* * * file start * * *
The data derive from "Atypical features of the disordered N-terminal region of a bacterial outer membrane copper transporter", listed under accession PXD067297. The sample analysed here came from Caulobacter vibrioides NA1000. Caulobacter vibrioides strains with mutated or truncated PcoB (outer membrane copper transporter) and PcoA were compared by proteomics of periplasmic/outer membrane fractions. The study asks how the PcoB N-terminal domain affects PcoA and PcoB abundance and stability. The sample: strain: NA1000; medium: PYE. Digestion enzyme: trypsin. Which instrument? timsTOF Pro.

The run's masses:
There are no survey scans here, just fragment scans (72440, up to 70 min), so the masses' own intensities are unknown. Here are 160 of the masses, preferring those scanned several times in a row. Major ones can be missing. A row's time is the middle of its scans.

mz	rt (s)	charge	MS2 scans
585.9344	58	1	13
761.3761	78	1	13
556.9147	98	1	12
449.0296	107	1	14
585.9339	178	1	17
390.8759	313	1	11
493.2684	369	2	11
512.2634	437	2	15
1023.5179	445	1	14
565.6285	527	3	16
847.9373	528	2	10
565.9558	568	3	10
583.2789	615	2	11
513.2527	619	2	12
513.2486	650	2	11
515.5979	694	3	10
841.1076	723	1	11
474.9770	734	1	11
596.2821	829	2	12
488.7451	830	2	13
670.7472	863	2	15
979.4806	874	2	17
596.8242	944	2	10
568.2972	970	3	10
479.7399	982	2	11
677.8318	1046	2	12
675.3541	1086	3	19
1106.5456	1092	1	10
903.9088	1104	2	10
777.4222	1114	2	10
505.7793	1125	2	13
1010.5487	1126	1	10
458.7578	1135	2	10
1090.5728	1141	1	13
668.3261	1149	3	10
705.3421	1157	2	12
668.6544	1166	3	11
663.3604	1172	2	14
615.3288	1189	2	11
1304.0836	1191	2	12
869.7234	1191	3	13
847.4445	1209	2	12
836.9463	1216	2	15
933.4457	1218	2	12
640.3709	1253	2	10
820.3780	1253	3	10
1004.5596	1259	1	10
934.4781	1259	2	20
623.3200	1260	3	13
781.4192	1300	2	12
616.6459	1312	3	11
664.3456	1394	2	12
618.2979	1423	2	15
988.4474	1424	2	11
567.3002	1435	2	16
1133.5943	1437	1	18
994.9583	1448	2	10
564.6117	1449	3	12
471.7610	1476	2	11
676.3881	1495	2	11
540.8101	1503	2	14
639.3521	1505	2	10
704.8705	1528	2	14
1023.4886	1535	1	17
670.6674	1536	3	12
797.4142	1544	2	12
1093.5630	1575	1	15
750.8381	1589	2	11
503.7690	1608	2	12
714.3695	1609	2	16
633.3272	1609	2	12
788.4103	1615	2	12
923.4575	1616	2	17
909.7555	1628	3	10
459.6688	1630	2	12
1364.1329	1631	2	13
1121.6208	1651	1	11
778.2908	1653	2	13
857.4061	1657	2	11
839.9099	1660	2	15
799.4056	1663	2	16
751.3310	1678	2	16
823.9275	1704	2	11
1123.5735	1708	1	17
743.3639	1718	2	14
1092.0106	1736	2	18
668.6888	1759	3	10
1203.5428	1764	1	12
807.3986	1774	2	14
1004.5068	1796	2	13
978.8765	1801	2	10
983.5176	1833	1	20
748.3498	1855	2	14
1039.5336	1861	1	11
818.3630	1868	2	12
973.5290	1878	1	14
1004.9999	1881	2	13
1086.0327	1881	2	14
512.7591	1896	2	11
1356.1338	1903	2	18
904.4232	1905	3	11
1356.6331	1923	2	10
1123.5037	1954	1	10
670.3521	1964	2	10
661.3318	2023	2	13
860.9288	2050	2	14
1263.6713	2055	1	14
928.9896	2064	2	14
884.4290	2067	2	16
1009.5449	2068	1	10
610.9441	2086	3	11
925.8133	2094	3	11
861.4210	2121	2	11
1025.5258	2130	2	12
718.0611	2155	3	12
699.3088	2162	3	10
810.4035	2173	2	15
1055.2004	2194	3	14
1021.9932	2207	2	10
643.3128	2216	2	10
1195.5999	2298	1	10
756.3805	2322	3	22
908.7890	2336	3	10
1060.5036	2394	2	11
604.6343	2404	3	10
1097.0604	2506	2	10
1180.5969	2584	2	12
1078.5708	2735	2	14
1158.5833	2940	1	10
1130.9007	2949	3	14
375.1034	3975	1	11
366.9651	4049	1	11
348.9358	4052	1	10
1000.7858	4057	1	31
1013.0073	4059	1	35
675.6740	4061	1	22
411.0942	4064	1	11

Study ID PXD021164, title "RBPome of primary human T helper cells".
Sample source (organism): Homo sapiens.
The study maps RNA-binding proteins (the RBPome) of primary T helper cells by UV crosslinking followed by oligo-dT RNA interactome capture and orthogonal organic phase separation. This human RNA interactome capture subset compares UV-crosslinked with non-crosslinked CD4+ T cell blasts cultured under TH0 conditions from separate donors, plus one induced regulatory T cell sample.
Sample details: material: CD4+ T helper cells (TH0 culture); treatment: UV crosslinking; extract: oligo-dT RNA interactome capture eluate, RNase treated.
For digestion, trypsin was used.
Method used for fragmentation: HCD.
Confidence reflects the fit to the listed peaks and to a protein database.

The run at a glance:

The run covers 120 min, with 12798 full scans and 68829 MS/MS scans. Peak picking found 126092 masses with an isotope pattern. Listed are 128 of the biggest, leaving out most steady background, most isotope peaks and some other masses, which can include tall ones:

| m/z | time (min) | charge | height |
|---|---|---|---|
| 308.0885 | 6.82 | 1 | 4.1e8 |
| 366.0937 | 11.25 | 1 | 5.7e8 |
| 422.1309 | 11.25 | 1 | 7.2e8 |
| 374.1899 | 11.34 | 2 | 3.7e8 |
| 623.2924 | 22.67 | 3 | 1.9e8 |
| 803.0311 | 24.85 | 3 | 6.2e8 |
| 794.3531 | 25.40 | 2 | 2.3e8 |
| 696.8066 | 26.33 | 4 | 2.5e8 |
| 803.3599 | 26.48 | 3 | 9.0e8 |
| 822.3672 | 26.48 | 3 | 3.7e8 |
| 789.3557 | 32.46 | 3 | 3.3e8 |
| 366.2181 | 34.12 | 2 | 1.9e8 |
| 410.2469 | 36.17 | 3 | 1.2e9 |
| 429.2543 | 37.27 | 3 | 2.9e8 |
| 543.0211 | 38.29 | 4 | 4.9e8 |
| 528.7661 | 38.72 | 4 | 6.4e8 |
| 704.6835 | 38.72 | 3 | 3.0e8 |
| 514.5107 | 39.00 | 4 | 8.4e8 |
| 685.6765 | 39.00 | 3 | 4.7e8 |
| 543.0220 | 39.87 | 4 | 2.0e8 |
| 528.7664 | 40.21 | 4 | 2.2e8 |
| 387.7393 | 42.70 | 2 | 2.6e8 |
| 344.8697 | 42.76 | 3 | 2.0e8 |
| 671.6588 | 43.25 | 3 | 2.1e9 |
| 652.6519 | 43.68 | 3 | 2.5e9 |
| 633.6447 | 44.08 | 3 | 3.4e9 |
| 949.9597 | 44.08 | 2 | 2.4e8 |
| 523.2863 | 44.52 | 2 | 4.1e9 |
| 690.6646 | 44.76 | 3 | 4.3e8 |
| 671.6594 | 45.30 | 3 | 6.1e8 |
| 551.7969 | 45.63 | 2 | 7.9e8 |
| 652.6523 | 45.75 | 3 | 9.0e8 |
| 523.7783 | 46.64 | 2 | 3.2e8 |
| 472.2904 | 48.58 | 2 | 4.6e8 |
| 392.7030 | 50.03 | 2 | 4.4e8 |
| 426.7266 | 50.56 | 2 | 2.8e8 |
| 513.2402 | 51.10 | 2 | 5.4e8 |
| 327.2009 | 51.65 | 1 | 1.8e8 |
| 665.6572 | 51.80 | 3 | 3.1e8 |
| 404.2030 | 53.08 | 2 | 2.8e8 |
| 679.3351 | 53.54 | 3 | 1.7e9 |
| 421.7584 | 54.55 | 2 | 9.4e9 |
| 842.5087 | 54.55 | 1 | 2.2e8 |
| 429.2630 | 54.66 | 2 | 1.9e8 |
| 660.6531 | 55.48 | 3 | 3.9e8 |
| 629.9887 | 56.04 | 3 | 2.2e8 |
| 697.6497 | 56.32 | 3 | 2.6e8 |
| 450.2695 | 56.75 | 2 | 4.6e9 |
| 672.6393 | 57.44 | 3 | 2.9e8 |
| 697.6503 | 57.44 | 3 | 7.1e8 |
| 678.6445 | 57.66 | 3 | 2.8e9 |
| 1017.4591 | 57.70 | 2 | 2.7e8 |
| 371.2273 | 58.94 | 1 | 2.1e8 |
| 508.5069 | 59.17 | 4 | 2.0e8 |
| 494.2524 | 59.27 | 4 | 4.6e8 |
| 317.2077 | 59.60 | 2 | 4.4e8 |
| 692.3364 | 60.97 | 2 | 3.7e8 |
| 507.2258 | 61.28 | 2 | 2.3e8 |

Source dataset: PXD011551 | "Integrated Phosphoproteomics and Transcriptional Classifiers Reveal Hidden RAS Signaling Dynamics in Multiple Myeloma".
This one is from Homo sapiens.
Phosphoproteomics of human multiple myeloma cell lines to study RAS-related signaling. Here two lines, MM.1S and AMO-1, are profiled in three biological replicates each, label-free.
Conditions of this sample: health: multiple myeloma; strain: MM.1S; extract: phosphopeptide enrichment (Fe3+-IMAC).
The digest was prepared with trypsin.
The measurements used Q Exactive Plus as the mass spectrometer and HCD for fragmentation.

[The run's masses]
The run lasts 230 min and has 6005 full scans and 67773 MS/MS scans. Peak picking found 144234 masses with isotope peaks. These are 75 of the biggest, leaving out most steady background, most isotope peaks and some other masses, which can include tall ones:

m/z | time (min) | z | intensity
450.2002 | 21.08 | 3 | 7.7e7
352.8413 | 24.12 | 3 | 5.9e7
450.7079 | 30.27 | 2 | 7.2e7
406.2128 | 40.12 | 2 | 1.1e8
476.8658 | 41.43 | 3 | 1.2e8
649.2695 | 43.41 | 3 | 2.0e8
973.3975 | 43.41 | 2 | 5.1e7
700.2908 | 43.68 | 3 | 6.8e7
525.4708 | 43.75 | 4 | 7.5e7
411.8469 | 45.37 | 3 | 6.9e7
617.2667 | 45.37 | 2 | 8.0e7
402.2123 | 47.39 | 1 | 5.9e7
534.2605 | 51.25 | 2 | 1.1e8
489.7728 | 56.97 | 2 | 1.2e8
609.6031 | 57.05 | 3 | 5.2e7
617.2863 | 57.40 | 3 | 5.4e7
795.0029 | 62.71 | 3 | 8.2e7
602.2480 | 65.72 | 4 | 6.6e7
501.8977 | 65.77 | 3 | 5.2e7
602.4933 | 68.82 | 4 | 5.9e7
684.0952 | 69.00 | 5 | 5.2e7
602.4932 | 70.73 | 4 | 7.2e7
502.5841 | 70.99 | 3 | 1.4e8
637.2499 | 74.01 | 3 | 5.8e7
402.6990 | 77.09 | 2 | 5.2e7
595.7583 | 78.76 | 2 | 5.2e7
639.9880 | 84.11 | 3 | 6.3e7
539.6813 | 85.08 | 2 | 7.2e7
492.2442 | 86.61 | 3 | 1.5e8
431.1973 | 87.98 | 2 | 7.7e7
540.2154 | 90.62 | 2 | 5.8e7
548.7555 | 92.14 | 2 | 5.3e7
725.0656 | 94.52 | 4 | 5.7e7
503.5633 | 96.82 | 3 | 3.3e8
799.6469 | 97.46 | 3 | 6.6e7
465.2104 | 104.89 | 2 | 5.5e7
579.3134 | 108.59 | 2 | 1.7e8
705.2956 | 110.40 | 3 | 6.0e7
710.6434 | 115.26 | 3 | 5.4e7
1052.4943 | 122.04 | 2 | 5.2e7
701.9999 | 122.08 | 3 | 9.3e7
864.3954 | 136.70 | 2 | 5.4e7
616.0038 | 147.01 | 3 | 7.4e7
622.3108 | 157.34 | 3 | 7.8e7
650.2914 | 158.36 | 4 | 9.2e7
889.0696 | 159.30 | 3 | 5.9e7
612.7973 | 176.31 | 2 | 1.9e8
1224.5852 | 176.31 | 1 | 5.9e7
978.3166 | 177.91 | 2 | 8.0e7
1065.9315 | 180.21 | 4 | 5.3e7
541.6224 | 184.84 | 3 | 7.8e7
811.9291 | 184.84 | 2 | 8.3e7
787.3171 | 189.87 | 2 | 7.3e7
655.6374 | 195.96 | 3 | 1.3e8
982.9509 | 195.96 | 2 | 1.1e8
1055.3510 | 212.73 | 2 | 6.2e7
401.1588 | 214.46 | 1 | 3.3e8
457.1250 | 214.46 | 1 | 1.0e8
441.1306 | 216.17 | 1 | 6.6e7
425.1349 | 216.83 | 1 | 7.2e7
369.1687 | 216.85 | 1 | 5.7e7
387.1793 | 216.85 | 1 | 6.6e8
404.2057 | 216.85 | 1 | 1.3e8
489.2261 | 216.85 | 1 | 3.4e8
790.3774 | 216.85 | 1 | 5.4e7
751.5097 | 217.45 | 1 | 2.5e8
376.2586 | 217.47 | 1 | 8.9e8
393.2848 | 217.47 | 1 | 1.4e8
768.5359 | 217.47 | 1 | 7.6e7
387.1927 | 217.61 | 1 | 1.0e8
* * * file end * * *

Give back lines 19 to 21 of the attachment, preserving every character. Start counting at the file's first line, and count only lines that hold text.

513.2486	650	2	11
515.5979	694	3	10
841.1076	723	1	11